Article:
The ALJ evaluated Plaintiff's Past Relevant Work (“PRW”). (Tr. 405, Finding 17). The ALJ found Plaintiff was unable to perform her PRW. Id. The ALJ, however, also determined that beginning March 8, 2009, there was other work existing in significant numbers in the national economy Plaintiff could perform. (Tr. 406, Finding 21). The ALJ based this determination upon the testimony of the VE. Id. Specifically, the VE testified that given all Plaintiff's vocational factors, a hypothetical individual would be able to perform the requirements of a representative occupation such as companion with 7, 500 such jobs in the region and 270, 000 such jobs in the nation and first aide attendant with 1, 800 such jobs in the region and 21, 000 such jobs in the nation. Id. Based upon this finding, the ALJ determined Plaintiff's disability ended on March 8, 2009. (Tr. 406, Finding 22).

         Thereafter, Plaintiff requested the Appeals Council review the ALJ's decision. (Tr. 384). See 20 C.F.R. § 404.968. The Appeals Council declined to review this unfavorable decision. (Tr. 381-383). On May 23, 2016, Plaintiff filed the present appeal. ECF No. 1. The Parties consented to the jurisdiction of this Court on May 23, 2016. ECF No. 7. Both Parties have filed appeal briefs. ECF Nos. 11, 12. This case is now ready for decision.

         2. Applicable Law:

         In reviewing this case, this Court is required to determine whether the Commissioner's findings are supported by substantial evidence on the record as a whole. See 42 U.S.C. § 405(g) (2006); Ramirez v. Barnhart, 292 F.3d 576, 583 (8th Cir. 2002). Substantial evidence is less than a preponderance of the evidence, but it is enough that a reasonable mind would find it adequate to support the Commissioner's decision. See Johnson v. Apfel, 240 F.3d 1145, 1147 (8th Cir. 2001). As long as there is substantial evidence in the record that supports the Commissioner's decision, the Court may not reverse it simply because substantial evidence exists in the record that would have supported a contrary outcome or because the Court would have decided the case differently. See Haley v. Massanari, 258 F.3d 742, 747 (8th Cir. 2001). If, after reviewing the record, it is possible to draw two inconsistent positions from the evidence and one of those positions represents the findings of the ALJ, the decision of the ALJ must be affirmed. See Young v. Apfel, 221 F.3d 1065, 1068 (8th Cir. 2000).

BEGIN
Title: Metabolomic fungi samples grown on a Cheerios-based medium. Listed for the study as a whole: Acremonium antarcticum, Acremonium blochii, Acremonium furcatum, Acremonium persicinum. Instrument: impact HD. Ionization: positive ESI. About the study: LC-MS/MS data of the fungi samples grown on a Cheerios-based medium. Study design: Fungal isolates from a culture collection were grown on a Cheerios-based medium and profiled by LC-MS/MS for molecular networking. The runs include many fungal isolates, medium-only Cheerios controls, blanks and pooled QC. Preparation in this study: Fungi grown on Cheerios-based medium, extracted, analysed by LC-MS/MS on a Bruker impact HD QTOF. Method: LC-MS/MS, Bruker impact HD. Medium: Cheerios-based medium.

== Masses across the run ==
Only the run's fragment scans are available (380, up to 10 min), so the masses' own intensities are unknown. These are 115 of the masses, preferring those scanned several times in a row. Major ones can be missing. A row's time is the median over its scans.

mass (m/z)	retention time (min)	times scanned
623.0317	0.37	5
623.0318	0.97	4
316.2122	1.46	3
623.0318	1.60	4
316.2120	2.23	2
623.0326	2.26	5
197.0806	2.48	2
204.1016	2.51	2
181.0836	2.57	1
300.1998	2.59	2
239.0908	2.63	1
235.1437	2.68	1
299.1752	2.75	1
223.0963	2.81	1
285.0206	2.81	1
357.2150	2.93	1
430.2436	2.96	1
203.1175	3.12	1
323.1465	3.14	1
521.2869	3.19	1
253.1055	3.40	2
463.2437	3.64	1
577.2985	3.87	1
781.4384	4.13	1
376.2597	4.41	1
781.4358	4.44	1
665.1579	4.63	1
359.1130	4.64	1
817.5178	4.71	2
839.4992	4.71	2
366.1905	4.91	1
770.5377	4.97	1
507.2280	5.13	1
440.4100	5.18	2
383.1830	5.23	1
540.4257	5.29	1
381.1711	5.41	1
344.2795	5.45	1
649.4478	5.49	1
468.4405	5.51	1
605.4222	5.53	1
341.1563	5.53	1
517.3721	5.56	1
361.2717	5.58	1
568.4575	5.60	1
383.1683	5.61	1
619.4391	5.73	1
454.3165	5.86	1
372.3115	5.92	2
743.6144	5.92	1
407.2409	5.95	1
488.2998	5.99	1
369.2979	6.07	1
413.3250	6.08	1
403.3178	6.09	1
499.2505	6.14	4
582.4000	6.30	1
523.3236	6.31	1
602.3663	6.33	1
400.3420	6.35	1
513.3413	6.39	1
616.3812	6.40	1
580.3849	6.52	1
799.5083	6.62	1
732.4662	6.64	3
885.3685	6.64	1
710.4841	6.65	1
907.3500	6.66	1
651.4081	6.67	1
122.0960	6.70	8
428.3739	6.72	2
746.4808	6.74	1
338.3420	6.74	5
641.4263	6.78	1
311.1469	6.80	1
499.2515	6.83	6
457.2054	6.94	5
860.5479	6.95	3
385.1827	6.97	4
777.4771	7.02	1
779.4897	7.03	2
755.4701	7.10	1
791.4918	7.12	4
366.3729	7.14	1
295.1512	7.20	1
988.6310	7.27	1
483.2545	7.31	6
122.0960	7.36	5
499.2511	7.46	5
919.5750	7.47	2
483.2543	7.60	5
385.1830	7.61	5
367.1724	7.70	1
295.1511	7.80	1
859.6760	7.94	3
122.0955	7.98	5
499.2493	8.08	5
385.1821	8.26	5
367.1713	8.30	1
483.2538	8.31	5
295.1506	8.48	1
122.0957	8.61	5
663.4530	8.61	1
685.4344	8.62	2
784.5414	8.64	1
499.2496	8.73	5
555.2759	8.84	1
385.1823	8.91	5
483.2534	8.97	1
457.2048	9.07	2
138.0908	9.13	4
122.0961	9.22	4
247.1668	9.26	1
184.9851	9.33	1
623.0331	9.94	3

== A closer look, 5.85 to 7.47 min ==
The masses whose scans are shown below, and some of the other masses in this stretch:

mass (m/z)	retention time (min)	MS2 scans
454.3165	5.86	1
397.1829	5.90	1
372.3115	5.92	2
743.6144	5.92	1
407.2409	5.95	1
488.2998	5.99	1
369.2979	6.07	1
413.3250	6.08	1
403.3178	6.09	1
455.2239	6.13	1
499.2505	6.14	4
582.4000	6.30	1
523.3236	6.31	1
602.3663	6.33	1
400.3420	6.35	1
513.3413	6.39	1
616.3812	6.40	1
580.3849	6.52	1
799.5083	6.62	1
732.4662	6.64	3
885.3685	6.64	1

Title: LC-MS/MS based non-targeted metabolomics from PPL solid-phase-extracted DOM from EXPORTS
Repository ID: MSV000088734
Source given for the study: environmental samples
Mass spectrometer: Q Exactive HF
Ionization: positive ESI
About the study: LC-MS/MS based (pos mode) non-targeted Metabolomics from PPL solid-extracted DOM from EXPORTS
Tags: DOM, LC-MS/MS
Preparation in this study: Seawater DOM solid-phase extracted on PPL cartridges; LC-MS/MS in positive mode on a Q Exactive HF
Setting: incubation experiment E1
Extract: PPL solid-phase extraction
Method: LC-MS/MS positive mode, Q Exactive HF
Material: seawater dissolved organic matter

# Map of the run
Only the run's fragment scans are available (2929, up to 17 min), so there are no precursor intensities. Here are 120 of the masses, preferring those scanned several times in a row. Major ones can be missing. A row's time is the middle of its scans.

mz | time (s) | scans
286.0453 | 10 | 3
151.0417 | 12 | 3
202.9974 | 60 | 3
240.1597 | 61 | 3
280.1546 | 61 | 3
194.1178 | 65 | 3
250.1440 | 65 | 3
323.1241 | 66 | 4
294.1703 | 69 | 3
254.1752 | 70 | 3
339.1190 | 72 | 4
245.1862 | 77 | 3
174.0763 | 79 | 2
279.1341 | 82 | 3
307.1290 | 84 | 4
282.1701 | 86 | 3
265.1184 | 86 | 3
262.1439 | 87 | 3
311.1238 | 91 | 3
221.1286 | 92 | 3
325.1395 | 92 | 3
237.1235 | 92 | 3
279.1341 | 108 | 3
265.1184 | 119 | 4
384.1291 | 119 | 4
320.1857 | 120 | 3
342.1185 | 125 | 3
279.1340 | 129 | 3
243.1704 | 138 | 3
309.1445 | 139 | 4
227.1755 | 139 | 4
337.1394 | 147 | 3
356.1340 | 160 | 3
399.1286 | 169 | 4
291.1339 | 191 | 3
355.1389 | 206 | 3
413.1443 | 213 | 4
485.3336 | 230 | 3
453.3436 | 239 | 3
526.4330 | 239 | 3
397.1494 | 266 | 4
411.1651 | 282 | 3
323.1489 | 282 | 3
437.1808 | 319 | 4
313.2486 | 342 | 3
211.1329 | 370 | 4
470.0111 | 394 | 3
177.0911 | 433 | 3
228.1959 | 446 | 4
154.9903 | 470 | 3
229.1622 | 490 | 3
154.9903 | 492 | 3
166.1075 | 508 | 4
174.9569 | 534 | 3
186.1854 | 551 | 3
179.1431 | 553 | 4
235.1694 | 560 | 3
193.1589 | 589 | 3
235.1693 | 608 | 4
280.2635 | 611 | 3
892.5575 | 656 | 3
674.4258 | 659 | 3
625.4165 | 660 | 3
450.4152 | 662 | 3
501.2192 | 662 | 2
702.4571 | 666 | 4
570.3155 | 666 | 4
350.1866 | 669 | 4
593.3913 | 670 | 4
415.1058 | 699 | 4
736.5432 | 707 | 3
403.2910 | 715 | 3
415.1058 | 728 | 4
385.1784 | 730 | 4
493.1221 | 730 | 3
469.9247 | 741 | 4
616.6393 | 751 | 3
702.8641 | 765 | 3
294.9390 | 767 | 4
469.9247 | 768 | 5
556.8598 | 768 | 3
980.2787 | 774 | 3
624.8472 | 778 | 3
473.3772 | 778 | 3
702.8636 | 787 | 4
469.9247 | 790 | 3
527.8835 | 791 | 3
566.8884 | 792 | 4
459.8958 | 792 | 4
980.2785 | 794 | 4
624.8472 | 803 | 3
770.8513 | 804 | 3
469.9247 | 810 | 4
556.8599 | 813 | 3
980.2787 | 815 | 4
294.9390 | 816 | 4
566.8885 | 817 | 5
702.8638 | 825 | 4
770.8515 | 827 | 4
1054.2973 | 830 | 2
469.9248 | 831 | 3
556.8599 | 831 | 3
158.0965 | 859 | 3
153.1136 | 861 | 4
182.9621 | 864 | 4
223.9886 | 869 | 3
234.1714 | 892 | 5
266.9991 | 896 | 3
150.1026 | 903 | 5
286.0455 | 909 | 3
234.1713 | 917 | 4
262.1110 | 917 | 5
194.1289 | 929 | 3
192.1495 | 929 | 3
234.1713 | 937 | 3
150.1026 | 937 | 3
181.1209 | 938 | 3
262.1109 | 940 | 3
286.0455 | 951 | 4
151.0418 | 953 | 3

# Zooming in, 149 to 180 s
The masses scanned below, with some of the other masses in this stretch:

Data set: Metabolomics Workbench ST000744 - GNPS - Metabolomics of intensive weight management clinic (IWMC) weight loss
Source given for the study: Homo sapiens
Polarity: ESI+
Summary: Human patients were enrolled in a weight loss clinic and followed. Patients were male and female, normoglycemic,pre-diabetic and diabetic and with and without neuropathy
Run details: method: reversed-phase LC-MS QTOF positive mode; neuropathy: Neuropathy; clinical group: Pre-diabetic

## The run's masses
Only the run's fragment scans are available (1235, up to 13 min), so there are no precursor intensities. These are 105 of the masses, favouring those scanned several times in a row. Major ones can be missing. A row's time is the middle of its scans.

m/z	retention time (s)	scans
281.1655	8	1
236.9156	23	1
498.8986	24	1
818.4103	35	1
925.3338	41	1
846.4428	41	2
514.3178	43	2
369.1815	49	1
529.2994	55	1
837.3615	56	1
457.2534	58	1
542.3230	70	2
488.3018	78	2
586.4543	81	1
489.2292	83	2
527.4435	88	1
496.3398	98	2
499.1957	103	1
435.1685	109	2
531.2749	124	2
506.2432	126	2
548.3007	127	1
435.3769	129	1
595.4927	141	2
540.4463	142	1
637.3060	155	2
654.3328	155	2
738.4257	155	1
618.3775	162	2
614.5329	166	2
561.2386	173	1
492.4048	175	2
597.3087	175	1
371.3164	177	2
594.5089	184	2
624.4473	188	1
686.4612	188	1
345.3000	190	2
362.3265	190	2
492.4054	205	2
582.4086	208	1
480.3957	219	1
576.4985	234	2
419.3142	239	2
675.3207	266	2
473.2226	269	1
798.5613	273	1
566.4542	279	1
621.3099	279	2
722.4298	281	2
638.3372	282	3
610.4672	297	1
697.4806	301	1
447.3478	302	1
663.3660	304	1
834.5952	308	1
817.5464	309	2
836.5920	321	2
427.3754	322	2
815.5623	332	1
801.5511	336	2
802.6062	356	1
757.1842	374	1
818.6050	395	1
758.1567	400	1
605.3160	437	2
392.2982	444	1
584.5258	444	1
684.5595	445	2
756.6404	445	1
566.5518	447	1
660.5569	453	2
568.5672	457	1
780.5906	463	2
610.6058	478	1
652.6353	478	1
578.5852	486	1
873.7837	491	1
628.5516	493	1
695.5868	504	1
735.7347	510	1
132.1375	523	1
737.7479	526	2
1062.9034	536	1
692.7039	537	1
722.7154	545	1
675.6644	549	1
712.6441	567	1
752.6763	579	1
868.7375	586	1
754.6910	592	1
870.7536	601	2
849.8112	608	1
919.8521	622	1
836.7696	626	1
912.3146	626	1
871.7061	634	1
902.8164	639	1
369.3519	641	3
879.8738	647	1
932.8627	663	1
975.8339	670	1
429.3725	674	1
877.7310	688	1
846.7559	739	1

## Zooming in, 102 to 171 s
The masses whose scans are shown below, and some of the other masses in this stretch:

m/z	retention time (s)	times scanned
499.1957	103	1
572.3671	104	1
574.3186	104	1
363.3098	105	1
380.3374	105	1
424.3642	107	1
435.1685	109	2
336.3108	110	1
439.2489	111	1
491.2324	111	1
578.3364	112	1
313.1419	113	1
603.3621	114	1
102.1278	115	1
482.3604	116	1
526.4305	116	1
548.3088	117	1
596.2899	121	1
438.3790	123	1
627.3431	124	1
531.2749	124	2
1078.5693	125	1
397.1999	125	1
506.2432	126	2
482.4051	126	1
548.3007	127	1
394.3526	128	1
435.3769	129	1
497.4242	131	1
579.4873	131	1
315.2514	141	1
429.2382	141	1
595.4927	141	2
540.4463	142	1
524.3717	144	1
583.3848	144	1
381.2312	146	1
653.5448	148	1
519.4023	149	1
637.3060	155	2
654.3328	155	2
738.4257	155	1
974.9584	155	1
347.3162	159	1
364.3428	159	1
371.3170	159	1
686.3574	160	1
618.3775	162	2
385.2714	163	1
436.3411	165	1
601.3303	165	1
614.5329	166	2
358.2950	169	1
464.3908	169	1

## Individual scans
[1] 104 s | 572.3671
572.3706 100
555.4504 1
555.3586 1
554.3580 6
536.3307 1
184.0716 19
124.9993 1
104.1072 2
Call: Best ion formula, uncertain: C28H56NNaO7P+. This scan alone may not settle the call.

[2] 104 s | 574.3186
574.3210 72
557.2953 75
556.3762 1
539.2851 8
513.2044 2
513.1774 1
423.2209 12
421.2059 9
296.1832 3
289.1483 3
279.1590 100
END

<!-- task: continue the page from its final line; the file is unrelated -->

It is well established that a claimant for Social Security disability benefits has the burden of proving his or her disability by establishing a physical or mental disability that lasted at least one year and that prevents him or her from engaging in any substantial gainful activity. See Cox v. Apfel, 160 F.3d 1203, 1206 (8th Cir. 1998); 42 U.S.C. §§ 423(d)(1)(A), 1382c(a)(3)(A). The Act defines a “physical or mental impairment” as “an impairment that results from anatomical, physiological, or psychological abnormalities which are demonstrable by medically acceptable clinical and laboratory diagnostic techniques.” 42 U.S.C. §§ 423(d)(3), 1382(3)(c). A plaintiff must show that his or her disability, not simply his or her impairment, has lasted for at least twelve consecutive months. See 42 U.S.C. § 423(d)(1)(A).

         To determine whether the adult claimant suffers from a disability, the Commissioner uses the familiar five-step sequential evaluation. He determines: (1) whether the claimant is presently engaged in a “substantial gainful activity”; (2) whether the claimant has a severe impairment that significantly limits the claimant's physical or mental ability to perform basic work activities; (3) whether the claimant has an impairment that meets or equals a presumptively disabling impairment listed in the regulations (if so, the claimant is disabled without regard to age, education, and work experience); (4) whether the claimant has the Residual Functional Capacity (RFC) to perform his or her past relevant work; and (5) if the claimant cannot perform the past work, the burden shifts to the Commissioner to prove that there are other jobs in the national economy that the claimant can perform. See Cox, 160 F.3d at 1206; 20 C.F.R. §§ 404.1520(a)-(f). The fact finder only considers the plaintiff's age, education, and work experience in light of his or her RFC if the final stage of this analysis is reached. See 20 C.F.R. §§ 404.1520, 416.920 (2003).

         3. Discussion:

         Plaintiff brings the present appeal claiming the ALJ erred: (A) by failing to find Plaintiff met a Listing, (B) in failing to consider Plaintiff's impairments in combination, (C) in his credibility determination, and (D) by improperly discrediting the objective findings of Plaintiff's treating physician. ECF No. 11, Pgs. 7-20. In response, the Defendant argues the ALJ did not err in any of his findings. ECF No. 12.

         A. ...